However, in many cases where standards were assessed as being complied with, there was only a limited amount of evidence presented in the audit reports to support these conclusions. In our sampling of standards assessed as being complied with, we found that fewer than half (44%) had enough evidence to support a finding that the polytechnic had complied with the standard.

For example, the academic audit standard for the delivery of polytechnic academic programmes requires polytechnics to define and implement effective teaching and learning practices. In one polytechnic, this standard was assessed as being complied with, even though the auditors noted that the policies for implementing good teaching practice had not been applied consistently throughout the polytechnic. Several other faults were observed, but there was no evidence presented to explain why, despite the failings identified, the auditors concluded that the standard had been complied with.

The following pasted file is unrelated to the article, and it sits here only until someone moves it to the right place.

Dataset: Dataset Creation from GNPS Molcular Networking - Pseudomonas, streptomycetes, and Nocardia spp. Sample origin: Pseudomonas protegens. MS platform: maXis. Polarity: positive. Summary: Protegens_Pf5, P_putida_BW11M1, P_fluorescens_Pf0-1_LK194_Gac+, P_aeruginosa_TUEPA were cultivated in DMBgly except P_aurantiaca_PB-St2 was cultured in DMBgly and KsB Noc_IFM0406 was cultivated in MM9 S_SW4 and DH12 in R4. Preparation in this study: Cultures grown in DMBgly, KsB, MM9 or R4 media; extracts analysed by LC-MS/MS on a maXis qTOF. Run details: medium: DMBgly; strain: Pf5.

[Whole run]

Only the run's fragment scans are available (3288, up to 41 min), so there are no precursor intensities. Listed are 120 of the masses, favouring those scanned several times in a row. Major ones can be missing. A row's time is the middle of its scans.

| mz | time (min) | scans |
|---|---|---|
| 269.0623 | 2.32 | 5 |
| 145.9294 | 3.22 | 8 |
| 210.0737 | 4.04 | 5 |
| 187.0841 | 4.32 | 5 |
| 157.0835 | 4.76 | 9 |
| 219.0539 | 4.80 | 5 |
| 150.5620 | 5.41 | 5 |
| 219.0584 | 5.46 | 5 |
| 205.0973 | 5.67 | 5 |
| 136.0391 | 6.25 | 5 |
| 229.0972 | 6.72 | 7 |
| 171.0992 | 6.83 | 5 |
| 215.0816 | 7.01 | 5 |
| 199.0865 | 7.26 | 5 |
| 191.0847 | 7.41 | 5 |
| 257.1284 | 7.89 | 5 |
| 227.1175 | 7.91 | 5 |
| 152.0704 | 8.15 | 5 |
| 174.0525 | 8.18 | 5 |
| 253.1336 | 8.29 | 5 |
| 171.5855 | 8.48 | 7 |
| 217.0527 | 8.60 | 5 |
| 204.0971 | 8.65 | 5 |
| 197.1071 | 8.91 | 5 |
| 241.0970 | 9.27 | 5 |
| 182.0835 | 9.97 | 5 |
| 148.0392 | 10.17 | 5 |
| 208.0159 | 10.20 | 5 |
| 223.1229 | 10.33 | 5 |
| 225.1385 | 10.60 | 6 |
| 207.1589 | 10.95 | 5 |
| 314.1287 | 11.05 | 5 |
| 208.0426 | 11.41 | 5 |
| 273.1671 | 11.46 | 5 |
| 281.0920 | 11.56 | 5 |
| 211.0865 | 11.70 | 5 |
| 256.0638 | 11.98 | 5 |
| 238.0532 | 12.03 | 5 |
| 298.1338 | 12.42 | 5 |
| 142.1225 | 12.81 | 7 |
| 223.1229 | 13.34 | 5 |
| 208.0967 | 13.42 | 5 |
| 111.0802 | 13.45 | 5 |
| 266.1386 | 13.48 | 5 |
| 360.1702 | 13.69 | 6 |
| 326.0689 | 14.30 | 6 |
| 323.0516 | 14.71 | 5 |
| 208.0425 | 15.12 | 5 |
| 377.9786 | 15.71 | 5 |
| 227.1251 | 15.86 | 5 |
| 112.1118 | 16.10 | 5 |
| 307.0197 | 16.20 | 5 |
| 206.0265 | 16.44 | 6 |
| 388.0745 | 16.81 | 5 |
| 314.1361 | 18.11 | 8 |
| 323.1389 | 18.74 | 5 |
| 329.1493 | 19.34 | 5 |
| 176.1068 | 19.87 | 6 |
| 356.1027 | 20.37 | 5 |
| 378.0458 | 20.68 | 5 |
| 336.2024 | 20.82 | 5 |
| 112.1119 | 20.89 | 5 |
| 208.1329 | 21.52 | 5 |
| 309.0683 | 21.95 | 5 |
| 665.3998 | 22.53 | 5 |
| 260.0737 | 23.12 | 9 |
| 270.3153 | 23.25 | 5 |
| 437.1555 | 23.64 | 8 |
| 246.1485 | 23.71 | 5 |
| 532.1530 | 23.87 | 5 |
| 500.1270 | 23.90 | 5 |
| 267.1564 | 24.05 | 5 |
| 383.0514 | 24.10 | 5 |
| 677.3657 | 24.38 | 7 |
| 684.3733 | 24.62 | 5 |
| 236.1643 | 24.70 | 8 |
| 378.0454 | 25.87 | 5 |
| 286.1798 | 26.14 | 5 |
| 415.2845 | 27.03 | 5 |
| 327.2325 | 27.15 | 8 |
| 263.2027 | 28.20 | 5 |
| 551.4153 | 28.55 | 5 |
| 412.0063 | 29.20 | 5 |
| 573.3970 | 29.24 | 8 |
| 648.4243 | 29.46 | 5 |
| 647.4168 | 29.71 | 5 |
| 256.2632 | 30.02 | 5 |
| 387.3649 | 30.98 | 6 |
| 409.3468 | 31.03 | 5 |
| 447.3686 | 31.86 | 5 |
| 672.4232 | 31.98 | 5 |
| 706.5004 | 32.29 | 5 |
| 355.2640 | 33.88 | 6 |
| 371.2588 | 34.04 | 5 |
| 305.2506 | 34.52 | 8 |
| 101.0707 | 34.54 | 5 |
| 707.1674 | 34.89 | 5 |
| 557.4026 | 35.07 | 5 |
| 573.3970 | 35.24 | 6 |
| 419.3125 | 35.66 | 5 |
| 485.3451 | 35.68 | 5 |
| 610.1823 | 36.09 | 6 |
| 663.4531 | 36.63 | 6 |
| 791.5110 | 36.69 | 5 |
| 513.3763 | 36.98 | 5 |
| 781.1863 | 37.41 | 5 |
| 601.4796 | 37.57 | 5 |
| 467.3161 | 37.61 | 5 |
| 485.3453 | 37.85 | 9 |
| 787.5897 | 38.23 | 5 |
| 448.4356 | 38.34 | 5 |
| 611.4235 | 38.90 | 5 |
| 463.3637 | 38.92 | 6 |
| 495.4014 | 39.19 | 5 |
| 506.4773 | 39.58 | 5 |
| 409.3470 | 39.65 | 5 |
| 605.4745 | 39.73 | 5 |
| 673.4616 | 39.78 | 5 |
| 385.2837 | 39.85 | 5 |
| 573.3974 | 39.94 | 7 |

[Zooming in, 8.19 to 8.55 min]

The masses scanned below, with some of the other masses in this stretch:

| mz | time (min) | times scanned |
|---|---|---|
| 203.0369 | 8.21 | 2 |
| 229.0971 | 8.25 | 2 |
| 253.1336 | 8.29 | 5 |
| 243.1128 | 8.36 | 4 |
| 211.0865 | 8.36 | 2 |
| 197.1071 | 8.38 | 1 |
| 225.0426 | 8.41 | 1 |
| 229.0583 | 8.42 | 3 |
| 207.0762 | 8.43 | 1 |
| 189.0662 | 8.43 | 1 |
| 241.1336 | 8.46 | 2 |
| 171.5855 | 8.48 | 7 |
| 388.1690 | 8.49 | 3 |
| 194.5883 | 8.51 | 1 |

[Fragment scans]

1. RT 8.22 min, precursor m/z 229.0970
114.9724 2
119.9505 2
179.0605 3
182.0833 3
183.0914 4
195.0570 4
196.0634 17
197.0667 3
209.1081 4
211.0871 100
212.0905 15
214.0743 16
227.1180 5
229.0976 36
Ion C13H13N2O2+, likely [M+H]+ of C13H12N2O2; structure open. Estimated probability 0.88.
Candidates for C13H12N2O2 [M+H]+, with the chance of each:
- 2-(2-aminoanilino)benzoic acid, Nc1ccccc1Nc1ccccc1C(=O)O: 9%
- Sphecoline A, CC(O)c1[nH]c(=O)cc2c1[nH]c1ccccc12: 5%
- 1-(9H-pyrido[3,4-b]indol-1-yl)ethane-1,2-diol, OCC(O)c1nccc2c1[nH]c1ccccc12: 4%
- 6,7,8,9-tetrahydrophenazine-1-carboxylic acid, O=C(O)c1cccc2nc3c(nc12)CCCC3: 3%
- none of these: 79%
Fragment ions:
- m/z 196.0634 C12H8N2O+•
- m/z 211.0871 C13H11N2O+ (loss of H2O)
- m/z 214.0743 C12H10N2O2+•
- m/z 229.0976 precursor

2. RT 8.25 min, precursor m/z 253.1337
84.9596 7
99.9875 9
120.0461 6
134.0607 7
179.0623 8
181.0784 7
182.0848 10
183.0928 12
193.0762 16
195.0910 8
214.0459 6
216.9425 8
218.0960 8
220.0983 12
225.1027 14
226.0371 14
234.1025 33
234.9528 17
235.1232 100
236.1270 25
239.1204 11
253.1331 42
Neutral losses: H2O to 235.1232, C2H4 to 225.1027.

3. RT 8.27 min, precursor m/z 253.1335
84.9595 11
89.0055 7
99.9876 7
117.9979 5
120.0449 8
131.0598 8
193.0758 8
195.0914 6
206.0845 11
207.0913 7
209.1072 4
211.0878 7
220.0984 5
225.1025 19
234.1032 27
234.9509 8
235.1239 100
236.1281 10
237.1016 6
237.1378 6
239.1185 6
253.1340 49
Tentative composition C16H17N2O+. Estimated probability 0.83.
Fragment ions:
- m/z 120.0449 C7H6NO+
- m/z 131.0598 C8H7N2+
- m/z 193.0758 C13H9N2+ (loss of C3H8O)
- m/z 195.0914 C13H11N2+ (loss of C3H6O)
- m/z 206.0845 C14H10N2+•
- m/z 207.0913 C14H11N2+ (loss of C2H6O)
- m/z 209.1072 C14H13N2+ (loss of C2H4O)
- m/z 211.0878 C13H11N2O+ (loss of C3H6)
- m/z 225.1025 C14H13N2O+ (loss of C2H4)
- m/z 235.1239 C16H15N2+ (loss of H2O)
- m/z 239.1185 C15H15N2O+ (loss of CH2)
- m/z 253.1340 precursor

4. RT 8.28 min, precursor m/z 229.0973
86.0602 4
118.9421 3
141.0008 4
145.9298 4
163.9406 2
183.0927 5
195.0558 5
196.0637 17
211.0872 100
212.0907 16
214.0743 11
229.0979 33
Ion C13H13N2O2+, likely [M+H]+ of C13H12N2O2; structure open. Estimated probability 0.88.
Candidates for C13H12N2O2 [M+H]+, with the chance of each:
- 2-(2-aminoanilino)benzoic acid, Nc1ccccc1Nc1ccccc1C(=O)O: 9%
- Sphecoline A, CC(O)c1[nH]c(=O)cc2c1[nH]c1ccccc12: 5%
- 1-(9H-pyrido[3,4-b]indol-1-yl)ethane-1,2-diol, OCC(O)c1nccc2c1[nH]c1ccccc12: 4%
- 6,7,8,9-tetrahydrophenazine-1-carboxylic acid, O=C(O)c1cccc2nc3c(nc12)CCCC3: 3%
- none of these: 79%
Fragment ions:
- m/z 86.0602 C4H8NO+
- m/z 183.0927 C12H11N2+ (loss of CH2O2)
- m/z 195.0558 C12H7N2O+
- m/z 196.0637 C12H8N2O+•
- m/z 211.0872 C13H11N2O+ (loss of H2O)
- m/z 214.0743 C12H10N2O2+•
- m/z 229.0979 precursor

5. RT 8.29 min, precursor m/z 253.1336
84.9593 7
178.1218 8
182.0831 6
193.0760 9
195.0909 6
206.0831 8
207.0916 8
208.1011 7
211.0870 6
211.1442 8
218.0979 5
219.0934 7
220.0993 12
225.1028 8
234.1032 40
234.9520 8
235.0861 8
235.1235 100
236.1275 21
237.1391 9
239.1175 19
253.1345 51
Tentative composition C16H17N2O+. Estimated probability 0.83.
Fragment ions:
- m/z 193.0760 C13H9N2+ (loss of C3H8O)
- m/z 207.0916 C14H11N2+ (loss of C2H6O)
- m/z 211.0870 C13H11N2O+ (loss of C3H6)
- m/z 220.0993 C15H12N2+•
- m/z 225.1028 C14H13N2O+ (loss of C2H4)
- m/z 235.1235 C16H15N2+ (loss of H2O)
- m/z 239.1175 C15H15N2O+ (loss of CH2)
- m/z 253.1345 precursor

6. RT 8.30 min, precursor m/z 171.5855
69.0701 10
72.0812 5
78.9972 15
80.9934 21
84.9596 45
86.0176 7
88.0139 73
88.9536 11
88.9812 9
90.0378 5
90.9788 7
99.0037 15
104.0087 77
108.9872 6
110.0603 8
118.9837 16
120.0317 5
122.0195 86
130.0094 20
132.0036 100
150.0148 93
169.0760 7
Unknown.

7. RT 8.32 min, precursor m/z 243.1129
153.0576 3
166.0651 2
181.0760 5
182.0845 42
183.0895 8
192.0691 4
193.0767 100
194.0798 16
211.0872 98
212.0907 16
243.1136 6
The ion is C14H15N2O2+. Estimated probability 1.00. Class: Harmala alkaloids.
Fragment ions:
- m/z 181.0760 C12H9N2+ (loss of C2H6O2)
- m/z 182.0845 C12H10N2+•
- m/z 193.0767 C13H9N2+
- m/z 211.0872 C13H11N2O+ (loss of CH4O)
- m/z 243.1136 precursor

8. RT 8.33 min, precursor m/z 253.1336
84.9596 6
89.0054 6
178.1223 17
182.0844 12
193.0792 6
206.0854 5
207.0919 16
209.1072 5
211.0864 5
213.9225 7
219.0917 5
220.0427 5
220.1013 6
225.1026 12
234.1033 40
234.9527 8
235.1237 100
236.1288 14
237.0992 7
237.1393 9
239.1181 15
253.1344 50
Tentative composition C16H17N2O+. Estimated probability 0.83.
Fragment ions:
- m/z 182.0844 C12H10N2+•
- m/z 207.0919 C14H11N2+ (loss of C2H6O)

The academic audit reporting approach adopted by ITP Quality can be characterised as an “exceptions-based” approach. That is, evidence is described in detail to support findings where standards have not been complied with or where there are recommendations for improvement, but there is often only a brief description of the evidence that supports findings of compliance.

This approach to auditing, where the balance of the evidence presented refers to problems, can raise questions as to why a polytechnic was assessed as complying with the standards.